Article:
Here is an easy example. The percent rank is 10%, this means they are in the top 10% of the breed. Now recall this is the average of the sires’ EPDs, because we do not obtain information on the dams of the calf crop. The document also lists the source and group age that has been verified by the American Angus Association.

Producers have the option to include even more information on the Marketing Document. They can list when and where the enrolled calves will be selling, vaccination products and dates, castration, implants, designate calves as natural, include past carcass information and much more.

How do you sell your calves for what they are worth?

No matter if you are buying feeder calves, replacement females or a new truck, you want the most for your investment. The data and information American Angus Association can provide your buyer is not much different than a CarFax report. It provides buyers with an insight into at least 50% of your calves’ genetic makeup. Or if you continue to enroll in the program and keep your own replacement heifers, buyers could use past Marketing Documents to determine the genetics of your cow herd.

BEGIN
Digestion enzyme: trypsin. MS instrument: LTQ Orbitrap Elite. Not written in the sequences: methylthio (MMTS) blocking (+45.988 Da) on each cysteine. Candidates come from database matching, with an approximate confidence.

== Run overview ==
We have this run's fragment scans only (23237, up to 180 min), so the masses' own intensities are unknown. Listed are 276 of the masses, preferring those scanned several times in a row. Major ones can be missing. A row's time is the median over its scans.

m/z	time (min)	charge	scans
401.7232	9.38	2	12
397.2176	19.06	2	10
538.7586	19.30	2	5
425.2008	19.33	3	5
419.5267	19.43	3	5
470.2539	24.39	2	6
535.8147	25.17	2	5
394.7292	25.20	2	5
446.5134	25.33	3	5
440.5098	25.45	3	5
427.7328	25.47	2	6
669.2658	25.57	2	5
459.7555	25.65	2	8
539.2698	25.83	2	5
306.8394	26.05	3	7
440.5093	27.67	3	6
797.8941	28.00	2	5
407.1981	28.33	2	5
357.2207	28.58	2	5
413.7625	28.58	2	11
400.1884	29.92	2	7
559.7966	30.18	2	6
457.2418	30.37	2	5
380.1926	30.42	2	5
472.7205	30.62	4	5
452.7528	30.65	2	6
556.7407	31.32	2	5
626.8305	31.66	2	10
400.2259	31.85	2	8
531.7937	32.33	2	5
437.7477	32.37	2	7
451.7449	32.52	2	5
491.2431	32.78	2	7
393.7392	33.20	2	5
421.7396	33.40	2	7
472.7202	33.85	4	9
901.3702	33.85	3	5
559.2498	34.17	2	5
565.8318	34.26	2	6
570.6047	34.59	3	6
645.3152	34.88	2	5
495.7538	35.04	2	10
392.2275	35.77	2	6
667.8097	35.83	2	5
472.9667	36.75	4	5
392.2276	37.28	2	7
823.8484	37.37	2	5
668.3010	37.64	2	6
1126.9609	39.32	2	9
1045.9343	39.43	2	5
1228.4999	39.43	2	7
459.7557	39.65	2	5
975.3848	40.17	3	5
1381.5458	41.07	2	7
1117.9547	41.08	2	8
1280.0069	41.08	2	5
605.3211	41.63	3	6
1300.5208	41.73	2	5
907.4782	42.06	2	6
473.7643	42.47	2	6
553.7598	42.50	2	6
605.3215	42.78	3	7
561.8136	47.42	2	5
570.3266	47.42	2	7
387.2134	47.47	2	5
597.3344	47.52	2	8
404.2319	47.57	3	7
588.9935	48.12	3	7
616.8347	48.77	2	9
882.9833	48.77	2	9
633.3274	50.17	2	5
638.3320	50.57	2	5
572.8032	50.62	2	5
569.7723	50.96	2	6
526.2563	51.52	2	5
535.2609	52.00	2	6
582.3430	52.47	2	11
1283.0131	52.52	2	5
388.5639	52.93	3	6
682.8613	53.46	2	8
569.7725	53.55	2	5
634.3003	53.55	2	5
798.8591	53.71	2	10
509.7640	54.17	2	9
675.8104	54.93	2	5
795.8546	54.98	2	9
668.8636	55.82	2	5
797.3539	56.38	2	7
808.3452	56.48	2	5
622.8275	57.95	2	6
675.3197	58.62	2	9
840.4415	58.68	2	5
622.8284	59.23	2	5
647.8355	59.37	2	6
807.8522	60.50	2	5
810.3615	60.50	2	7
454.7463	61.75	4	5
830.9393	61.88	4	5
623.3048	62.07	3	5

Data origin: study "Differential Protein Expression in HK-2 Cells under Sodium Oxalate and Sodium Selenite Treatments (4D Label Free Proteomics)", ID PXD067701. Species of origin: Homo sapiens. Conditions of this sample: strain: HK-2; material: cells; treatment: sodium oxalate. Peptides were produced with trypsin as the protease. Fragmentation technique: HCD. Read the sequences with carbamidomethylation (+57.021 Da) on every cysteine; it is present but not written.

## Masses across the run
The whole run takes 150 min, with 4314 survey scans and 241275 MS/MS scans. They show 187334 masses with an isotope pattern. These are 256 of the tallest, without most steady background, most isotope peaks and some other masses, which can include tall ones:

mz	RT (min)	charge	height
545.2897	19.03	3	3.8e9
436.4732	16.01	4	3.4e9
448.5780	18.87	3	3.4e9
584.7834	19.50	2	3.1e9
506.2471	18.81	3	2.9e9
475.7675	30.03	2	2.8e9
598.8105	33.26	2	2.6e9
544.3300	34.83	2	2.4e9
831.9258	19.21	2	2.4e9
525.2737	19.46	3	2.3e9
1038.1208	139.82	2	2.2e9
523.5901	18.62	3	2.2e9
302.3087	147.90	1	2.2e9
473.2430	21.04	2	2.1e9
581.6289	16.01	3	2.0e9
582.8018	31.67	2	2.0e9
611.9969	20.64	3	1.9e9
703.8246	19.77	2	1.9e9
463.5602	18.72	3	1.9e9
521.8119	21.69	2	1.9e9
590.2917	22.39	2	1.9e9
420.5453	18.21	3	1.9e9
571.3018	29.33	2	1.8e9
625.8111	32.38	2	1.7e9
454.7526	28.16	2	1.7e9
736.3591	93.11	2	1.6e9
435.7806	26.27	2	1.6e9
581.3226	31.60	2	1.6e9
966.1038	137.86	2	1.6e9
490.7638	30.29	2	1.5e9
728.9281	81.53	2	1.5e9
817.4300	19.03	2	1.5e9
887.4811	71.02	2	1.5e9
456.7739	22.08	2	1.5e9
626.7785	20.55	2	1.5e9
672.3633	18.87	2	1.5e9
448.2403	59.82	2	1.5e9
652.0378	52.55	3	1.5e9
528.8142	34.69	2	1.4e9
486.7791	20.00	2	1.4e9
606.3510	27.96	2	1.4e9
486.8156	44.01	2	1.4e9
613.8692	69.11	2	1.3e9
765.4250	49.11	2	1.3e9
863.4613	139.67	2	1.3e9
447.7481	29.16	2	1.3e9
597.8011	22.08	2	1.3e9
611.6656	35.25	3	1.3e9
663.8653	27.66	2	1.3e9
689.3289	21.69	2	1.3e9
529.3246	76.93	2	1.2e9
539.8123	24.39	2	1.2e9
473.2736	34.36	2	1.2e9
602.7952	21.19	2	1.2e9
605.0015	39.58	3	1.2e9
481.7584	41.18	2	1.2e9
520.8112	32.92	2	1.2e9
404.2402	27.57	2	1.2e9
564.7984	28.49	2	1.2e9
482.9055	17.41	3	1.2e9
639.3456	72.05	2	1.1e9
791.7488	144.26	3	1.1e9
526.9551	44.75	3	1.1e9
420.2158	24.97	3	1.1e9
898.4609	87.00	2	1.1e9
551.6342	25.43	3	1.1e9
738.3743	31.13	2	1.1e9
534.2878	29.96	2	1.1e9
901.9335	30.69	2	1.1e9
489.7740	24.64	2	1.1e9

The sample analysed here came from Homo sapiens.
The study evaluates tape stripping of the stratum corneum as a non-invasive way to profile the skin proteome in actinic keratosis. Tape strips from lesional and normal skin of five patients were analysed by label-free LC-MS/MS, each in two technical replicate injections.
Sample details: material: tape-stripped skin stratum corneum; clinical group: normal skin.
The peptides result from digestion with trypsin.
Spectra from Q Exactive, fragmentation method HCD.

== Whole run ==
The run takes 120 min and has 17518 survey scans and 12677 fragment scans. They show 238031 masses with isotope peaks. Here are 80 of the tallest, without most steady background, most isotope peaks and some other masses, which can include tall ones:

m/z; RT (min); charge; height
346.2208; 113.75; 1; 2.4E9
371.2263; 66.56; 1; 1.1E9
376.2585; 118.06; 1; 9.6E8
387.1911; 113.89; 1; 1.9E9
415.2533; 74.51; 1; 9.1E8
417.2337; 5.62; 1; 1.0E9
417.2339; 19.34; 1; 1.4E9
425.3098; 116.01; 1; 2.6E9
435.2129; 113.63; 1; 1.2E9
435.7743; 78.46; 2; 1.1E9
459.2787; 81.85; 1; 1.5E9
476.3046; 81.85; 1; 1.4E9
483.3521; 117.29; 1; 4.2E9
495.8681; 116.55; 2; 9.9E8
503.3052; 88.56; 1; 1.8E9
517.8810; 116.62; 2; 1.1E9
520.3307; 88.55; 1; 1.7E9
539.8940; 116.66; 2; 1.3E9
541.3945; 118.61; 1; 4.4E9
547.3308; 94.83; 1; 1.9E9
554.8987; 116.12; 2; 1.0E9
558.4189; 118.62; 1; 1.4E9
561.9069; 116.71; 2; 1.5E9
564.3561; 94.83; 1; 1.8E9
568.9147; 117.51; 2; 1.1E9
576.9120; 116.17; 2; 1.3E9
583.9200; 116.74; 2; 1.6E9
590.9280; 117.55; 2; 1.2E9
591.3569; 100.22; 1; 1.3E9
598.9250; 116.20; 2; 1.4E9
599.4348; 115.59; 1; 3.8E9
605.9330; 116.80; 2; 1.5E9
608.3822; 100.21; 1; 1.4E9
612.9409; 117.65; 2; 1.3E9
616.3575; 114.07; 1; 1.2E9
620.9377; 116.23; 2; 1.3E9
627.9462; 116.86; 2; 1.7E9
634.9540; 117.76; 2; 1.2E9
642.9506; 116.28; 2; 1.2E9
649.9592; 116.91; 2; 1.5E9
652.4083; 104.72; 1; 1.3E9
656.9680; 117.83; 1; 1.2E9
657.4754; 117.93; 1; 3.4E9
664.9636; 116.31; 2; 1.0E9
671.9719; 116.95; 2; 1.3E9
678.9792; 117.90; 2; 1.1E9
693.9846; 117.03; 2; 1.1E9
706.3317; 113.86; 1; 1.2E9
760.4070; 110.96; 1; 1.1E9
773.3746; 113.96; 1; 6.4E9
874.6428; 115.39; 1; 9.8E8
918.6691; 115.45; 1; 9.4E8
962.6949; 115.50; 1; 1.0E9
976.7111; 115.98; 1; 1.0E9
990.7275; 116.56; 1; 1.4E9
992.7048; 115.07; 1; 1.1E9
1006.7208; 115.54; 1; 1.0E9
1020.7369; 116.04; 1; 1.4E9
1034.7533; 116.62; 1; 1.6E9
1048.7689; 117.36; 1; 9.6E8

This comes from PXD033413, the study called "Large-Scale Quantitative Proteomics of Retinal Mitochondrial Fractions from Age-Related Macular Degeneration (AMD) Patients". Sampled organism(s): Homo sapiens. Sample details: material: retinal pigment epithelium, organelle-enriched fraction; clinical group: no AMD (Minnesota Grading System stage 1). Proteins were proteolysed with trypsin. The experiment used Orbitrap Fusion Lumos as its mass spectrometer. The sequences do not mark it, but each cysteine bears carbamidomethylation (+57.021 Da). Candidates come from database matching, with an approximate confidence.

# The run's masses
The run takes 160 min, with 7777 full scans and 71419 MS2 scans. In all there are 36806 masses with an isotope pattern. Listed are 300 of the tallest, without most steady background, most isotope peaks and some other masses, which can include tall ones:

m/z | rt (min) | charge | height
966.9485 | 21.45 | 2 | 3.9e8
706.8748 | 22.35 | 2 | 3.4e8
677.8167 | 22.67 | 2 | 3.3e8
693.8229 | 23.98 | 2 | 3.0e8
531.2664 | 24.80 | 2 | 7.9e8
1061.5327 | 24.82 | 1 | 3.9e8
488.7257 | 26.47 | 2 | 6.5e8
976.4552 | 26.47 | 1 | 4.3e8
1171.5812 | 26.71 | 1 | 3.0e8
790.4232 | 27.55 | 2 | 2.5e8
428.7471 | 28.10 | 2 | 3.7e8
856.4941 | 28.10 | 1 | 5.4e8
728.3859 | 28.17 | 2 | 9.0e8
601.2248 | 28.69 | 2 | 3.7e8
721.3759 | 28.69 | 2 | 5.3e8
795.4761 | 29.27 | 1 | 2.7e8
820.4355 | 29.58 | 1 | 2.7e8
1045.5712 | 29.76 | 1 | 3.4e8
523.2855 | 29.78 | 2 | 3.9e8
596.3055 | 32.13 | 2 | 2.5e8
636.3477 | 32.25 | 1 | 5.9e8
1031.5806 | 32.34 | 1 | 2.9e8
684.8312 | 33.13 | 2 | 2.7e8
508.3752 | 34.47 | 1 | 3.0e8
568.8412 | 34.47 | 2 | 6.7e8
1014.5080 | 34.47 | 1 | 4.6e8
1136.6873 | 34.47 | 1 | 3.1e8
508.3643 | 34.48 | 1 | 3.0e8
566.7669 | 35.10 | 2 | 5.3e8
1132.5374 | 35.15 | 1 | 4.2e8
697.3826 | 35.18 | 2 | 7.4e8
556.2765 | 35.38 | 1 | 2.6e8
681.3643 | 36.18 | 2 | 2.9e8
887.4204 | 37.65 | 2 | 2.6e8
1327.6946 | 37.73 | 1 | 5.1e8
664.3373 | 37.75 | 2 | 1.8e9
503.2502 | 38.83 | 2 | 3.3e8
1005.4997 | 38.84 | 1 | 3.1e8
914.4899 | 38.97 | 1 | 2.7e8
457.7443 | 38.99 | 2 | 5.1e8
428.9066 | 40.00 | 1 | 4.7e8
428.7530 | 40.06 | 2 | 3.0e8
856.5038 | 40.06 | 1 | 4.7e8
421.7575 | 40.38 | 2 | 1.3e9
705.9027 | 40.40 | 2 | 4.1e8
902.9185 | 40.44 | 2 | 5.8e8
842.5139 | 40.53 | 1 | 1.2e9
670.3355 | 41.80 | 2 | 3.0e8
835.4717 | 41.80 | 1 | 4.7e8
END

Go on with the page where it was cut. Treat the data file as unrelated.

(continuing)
With profit margins being much smaller than in the past, buyers will look much more closely at genetic quality before they bid. If you want what your calves are worth, you have to market and promote your product. If you don’t give the buyers all the information to make that important buying decision, then who will?

Comment on the storyEditor's Note: Ginette Gottswiller is the director of commercial programs for the American Angus Association.